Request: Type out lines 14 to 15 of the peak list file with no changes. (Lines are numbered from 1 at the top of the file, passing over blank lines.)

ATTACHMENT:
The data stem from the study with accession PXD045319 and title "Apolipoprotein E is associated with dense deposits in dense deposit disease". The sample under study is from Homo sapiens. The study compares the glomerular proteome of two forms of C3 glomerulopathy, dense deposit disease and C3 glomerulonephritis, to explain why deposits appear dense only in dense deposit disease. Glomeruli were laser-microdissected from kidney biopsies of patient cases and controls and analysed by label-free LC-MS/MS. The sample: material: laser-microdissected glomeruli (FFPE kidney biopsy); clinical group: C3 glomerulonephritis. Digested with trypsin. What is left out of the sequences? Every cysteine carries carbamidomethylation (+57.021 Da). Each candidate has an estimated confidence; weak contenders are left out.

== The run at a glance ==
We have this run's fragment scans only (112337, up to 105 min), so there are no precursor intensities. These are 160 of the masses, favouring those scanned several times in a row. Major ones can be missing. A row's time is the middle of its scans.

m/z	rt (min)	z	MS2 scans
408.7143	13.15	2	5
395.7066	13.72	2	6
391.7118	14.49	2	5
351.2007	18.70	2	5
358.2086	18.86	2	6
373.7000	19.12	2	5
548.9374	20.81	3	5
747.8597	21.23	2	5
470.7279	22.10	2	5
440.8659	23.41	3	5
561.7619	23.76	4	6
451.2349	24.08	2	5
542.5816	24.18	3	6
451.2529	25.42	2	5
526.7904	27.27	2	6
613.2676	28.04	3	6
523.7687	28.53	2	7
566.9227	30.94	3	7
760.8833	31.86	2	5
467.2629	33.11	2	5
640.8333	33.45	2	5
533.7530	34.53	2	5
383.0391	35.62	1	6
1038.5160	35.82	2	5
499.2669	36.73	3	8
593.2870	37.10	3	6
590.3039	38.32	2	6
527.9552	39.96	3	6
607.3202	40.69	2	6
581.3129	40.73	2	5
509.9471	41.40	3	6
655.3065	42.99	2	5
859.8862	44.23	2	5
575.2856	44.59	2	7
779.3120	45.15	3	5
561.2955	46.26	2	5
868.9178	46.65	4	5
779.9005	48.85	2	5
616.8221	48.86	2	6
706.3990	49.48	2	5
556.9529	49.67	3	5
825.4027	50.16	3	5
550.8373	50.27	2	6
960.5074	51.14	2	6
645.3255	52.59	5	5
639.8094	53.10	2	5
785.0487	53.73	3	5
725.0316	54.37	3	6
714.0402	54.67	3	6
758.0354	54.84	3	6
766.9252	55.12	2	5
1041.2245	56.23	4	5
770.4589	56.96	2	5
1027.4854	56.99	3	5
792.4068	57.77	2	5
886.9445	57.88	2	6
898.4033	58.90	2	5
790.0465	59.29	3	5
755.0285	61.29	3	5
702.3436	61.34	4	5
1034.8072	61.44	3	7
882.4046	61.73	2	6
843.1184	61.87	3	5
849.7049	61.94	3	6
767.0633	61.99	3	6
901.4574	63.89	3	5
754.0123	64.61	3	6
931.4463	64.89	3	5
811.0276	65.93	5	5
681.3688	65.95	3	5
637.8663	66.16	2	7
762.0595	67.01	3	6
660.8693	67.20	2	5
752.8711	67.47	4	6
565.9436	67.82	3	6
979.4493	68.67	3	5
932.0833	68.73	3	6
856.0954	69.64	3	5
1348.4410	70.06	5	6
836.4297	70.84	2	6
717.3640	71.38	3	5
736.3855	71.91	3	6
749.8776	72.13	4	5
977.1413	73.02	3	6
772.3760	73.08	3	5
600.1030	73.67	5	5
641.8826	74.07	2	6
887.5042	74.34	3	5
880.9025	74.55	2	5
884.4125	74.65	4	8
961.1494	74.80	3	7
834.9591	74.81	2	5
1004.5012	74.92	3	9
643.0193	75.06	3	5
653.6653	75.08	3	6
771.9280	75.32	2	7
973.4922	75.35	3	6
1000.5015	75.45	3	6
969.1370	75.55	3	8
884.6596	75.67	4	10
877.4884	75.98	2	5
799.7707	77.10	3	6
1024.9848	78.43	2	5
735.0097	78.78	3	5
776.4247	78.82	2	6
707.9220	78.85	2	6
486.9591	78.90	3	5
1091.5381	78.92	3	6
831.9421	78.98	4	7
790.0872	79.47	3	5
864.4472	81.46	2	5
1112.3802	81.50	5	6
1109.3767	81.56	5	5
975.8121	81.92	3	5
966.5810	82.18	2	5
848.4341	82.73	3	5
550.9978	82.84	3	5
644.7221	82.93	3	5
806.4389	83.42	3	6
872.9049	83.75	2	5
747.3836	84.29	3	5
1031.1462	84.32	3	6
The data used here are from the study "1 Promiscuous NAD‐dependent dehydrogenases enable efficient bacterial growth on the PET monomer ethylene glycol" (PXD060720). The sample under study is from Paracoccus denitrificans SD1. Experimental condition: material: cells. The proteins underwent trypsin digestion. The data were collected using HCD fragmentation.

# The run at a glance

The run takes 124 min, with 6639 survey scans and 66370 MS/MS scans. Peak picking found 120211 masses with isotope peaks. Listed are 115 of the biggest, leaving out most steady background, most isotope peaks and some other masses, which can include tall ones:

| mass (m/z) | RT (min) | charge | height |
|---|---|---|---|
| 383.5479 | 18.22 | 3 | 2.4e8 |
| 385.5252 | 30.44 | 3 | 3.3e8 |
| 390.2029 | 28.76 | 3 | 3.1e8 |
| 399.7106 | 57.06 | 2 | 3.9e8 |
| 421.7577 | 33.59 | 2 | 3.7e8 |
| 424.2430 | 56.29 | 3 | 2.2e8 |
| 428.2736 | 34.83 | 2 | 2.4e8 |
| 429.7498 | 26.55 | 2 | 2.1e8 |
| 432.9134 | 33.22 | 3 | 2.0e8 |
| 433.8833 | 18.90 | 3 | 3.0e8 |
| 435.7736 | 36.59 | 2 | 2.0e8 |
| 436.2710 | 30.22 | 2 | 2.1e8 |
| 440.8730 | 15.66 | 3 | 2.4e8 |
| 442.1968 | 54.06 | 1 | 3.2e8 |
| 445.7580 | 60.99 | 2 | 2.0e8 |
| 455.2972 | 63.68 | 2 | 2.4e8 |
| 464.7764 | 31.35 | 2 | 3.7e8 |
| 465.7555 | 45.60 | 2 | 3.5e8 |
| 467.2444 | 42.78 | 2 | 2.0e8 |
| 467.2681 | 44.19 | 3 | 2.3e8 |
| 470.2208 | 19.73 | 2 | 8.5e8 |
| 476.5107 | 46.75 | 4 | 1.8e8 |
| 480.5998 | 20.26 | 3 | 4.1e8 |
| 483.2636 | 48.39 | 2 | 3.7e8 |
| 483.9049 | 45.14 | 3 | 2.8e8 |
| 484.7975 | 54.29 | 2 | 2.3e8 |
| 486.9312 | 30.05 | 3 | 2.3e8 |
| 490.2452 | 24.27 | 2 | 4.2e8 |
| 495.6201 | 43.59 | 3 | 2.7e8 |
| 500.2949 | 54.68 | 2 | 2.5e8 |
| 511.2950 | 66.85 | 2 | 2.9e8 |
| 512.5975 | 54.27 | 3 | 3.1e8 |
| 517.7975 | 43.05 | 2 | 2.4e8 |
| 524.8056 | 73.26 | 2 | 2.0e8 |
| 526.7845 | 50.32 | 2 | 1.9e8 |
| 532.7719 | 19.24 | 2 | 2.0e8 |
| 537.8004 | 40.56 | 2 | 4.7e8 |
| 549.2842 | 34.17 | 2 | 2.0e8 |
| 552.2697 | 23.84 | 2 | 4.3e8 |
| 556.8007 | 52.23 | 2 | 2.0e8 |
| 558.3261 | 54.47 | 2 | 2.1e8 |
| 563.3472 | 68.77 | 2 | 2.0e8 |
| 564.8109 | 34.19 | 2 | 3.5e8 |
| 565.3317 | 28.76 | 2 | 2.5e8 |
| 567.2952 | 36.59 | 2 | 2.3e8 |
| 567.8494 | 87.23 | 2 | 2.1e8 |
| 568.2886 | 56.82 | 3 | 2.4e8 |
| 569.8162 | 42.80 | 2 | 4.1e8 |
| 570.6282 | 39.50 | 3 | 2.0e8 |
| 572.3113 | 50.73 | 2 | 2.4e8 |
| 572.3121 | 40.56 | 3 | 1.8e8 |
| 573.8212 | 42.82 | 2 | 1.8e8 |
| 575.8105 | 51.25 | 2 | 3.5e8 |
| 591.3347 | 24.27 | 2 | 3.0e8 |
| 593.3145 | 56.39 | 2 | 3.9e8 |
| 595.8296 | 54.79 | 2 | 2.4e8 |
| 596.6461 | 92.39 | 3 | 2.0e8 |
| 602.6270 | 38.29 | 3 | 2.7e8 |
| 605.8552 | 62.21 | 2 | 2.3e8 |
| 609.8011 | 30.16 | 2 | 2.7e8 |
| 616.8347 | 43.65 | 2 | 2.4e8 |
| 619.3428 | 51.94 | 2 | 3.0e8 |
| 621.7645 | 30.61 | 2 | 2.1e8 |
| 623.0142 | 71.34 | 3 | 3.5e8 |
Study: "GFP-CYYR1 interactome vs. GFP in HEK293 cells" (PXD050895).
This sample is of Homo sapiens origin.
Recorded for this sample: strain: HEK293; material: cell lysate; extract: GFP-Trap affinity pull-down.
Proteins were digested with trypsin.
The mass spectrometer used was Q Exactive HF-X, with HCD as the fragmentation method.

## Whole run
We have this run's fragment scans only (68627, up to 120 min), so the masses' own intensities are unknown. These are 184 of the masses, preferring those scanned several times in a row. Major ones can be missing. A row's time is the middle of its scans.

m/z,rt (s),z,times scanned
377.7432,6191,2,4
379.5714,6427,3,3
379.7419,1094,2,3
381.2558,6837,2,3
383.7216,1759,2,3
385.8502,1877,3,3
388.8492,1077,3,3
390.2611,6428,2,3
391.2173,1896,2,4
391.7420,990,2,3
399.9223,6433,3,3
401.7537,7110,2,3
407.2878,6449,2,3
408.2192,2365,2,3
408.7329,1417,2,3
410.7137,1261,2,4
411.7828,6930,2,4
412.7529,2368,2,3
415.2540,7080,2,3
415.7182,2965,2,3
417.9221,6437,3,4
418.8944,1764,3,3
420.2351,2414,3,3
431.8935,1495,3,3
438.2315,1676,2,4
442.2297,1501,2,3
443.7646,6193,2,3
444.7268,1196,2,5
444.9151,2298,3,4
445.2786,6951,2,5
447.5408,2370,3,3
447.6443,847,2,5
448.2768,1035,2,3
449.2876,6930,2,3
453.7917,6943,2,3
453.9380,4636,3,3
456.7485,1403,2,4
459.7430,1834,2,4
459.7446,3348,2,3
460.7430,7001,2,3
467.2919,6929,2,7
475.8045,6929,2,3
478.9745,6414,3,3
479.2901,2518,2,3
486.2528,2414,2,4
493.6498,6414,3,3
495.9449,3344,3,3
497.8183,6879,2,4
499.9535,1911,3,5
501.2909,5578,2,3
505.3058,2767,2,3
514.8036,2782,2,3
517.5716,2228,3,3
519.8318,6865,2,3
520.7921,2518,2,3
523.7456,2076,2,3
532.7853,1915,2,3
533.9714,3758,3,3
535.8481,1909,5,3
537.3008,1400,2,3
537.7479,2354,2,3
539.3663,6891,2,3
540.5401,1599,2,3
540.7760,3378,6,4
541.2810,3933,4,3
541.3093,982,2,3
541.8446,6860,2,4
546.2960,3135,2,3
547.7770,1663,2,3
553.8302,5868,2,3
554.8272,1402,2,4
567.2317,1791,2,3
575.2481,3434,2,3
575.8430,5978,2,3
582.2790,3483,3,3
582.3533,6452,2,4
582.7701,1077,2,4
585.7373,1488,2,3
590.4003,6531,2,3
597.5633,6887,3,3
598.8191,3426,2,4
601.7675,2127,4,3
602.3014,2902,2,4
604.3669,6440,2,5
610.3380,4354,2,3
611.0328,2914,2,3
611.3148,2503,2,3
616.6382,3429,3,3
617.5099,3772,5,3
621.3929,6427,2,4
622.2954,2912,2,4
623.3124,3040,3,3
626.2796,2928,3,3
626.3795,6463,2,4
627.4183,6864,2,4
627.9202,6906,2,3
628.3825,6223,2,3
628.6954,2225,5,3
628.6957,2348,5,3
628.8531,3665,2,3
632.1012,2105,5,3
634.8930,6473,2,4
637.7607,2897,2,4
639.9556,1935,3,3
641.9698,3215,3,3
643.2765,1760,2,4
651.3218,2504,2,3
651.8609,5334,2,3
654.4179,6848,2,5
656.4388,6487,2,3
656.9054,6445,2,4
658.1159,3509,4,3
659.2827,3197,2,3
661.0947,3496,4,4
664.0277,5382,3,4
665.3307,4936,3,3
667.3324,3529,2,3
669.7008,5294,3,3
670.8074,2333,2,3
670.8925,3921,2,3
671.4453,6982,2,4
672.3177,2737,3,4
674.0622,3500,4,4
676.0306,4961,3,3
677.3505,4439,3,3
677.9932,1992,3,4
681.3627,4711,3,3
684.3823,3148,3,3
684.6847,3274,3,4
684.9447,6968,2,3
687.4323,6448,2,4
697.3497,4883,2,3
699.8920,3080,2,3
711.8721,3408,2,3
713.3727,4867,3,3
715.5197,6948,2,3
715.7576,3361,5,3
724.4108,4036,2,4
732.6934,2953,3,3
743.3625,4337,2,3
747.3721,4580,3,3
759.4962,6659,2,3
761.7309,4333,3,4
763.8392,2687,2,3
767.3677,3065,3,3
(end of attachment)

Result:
440.8659	23.41	3	5
561.7619	23.76	4	6